Loosing my brother to drugs (although he is still alive, the brother I once knew is gone forever) has been the hardest thing I have ever had to deal with and has caused me immeasurable amounts of pain and heartache. I honestly feel like part of my identity was lost when I lost my brother.

A letter to my drug addict brother — June 5, 2015

A letter to my drug addict brother

Oh dear brother,

You broke my fucking heart.

I miss you. I miss the little boy that lit up the room, the boy that could make anyone laugh. I miss watching you play soccer. I miss the lazy days at grandma and grandpa’s. I miss taking our dogs for walks with you. I miss riding in the car with you. I miss watching movies with you. I miss having someone to talk to about anything, someone who knows everything about my life. I miss our inside jokes and our childhood memories, I miss retelling stories with you. I miss all the little things. I miss the person I grew up with. I miss those days when I used to look up to you, when I thought you were the greatest person on earth.

You used to be my favorite person in the world. I used to idolize you. You used to be the only person that could cheer me up no matter what. Now you are the reason for all my tears and my broken heart. You traumatized me. You abused me: Verbally, emotionally, and  physically. I used to have a lovely heart, but now at age 19, I am afraid to love anyone or anything, because you destroyed my sense of trust and faith. You made me scared of life, of people, of men, of love. I don’t think you realized how much I loved you, how much you meant to me… and then you destroyed me and hurt me beyond repair. I’m scared to ever love someone half as much as I loved and adored you. You showed me that those who you love the most have the most power to hurt you. And they will hurt you, without hesitating.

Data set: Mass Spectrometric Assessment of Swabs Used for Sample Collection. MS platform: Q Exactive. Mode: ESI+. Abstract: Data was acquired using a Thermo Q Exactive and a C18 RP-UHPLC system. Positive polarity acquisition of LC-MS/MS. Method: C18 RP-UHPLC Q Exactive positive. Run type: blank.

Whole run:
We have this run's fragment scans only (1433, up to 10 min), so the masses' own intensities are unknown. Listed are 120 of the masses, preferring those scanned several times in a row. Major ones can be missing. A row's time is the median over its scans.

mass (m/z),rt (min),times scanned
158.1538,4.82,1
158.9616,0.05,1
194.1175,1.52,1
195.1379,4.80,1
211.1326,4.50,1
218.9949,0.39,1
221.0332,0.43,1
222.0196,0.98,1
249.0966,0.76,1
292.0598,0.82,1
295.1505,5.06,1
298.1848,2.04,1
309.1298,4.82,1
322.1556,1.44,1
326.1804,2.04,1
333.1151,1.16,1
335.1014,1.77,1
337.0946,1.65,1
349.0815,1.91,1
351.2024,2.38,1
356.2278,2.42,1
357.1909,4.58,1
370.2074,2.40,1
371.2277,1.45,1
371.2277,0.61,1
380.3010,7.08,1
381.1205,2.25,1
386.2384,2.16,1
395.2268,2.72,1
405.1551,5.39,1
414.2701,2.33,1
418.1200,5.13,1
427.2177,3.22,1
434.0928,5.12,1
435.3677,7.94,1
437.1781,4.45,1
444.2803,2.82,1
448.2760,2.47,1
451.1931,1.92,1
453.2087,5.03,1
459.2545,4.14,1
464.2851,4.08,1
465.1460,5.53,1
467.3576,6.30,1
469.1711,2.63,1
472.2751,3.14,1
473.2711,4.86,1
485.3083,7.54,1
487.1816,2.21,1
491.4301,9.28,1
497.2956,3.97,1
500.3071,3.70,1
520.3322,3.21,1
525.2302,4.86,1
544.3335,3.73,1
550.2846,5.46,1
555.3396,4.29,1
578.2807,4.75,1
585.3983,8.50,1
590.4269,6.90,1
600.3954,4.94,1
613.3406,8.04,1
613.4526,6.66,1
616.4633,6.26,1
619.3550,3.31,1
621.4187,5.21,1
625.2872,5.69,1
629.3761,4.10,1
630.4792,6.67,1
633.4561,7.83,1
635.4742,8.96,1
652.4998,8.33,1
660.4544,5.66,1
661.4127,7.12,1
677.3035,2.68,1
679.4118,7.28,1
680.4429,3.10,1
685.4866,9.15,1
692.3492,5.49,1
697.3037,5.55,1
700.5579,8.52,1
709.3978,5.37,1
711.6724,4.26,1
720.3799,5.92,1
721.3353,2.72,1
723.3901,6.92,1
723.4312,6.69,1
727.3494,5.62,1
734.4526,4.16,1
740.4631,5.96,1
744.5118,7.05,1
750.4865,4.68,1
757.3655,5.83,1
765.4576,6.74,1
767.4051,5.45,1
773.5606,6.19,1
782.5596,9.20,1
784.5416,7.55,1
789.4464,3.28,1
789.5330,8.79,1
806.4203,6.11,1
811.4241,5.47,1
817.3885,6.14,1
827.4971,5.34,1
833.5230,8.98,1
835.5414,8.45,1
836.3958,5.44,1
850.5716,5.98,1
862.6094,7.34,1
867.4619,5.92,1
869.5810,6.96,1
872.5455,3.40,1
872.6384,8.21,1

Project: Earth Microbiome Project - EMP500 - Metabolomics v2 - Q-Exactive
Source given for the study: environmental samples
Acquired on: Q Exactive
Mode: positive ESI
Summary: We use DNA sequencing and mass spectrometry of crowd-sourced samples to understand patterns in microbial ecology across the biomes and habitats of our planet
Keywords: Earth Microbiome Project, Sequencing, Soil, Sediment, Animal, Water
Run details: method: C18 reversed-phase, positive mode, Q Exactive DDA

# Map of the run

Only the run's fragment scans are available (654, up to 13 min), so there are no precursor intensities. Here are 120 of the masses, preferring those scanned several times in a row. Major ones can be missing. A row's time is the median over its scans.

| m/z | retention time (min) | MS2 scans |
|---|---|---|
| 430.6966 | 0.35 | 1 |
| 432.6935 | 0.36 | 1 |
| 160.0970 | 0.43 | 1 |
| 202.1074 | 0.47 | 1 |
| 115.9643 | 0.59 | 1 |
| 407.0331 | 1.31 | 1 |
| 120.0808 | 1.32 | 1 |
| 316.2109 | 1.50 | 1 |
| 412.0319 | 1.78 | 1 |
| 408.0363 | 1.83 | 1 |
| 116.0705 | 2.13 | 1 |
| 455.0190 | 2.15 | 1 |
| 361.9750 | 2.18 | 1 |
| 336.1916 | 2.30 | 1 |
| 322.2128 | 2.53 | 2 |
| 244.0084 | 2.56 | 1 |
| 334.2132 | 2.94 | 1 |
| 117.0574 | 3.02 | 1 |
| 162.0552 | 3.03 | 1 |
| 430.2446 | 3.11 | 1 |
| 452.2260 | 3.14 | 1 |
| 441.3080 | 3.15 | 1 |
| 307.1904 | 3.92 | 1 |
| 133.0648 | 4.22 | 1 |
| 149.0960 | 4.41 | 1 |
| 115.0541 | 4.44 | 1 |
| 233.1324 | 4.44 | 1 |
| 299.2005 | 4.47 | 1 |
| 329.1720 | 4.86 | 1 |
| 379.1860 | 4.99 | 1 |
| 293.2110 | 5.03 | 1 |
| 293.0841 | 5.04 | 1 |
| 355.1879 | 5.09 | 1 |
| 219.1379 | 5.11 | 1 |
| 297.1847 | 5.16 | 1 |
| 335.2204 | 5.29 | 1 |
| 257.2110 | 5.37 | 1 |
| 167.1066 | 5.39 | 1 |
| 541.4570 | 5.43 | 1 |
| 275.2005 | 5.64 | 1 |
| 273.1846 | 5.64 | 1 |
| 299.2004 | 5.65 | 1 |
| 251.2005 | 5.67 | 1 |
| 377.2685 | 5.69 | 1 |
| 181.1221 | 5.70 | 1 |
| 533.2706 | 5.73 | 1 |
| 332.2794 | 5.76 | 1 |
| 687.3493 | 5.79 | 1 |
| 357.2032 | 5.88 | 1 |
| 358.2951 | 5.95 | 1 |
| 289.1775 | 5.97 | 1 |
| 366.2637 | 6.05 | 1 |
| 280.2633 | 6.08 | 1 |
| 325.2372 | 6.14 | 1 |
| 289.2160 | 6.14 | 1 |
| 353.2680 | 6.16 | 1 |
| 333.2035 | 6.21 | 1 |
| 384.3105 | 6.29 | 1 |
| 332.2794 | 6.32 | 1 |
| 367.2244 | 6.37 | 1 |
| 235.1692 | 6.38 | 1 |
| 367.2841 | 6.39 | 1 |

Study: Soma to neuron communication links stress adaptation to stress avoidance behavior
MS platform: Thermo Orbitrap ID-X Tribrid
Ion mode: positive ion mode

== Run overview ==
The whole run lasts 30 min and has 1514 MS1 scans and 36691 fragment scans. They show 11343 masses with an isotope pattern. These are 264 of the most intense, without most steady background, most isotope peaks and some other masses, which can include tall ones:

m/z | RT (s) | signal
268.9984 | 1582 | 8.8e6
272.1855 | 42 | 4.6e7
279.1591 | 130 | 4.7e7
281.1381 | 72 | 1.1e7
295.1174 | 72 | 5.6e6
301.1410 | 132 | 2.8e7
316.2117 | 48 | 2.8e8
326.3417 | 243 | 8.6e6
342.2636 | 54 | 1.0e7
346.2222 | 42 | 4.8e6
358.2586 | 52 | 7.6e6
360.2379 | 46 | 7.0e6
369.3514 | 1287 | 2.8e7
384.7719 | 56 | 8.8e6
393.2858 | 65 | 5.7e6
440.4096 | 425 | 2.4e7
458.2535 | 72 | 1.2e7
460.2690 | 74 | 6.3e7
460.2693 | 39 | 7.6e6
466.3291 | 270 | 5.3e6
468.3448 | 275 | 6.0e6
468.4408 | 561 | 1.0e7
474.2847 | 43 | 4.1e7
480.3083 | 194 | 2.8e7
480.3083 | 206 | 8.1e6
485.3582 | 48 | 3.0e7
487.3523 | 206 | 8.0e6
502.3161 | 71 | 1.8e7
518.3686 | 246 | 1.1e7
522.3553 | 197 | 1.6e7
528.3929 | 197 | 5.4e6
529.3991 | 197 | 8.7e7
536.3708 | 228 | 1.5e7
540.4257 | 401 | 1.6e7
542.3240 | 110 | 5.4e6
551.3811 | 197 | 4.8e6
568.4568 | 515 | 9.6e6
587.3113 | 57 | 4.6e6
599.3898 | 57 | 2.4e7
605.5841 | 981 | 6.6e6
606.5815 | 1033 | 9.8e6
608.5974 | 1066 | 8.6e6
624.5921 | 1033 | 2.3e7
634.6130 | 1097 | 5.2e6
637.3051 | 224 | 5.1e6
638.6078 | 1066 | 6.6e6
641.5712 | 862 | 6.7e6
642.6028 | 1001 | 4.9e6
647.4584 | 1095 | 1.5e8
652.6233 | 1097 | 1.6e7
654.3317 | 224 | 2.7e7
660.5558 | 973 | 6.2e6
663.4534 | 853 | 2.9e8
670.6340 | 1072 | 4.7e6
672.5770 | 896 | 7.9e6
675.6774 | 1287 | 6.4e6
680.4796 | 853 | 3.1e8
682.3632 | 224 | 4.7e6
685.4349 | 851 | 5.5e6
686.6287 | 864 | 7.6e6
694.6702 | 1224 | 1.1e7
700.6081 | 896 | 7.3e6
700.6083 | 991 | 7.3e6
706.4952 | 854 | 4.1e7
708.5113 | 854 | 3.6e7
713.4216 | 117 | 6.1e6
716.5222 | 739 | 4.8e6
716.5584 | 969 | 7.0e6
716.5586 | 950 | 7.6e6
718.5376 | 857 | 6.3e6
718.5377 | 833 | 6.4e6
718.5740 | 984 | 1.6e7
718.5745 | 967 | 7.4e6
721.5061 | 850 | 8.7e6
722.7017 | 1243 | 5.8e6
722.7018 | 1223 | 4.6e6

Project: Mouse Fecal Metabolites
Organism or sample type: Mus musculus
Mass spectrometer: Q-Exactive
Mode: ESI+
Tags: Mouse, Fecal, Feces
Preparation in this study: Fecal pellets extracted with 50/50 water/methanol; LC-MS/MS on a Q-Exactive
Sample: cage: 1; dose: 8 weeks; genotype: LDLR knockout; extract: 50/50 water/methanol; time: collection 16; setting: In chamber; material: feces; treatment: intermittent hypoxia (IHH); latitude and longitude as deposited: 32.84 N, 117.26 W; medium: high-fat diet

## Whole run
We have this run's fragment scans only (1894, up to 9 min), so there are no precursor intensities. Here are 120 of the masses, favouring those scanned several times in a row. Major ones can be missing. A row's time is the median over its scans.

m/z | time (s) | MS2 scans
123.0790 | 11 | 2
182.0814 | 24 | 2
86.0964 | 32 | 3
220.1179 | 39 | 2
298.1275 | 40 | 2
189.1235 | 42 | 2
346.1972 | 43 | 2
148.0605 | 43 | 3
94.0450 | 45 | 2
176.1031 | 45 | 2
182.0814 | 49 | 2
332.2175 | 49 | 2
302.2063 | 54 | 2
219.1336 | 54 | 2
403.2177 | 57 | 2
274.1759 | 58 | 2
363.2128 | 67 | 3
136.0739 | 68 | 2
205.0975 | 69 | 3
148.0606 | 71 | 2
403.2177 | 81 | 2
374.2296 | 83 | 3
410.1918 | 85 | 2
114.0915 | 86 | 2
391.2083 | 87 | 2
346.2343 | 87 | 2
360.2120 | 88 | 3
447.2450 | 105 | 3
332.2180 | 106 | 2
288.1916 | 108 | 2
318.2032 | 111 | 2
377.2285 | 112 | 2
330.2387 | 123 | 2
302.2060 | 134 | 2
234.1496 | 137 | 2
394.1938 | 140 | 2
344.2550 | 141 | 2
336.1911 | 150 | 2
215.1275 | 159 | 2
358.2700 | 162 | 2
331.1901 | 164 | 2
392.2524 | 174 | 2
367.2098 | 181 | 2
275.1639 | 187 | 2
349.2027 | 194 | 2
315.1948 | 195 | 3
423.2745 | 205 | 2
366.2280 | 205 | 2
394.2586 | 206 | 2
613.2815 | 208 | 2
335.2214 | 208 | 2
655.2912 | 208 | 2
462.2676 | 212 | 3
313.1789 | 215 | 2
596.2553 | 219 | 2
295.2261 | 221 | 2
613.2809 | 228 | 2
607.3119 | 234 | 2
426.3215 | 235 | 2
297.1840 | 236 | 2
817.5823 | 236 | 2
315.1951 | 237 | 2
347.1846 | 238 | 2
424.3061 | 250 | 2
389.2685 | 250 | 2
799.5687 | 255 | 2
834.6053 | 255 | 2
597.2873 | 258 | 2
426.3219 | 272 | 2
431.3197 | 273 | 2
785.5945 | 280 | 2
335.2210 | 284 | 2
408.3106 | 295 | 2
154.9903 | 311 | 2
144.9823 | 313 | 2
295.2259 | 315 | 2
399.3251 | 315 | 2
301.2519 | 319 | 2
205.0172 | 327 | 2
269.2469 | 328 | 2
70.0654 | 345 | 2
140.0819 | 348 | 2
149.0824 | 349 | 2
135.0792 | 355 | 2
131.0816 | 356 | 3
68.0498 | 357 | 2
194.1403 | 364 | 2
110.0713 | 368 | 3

How many sisters get Complex Post Traumatic Stress Disorder because their brother traumatized them? Well apparently I’m one of them. That’s just fucked up.

It isn’t very fun being terrified of your brother. I haven’t slept well in two years. You are the only boy that has ever broken my heart.

Being an only child now isn’t very fun. Especially because you fucked up mom and dad too. You left me all alone. You single handedly destroyed all the best parts about me and all the things I loved most in life: My family, my brother(yes you destroyed him, and the person that used to be my brother is incapable of coming back), and my capability to love and trust others.

I just wish I could have the heart that I had before all this happened. Because I used to care so much and love so much, and forgive with an open heart. If I had the heart I used to have before you fucked me up, I would forgive you. But I don’t have that heart anymore, and I don’t think I can ever forgive you. My heart will never recover from what you did.

Your eyes scare me now. I’m terrified to look into them. I don’t recognize the person behind those eyes.

I have nightmares about you coming back into my life. That is literally the nightmare; that you are back in my life. Your presence is the scariest thing I can imagine at the moment.

I miss you so much and I hate you so much and I love you so much.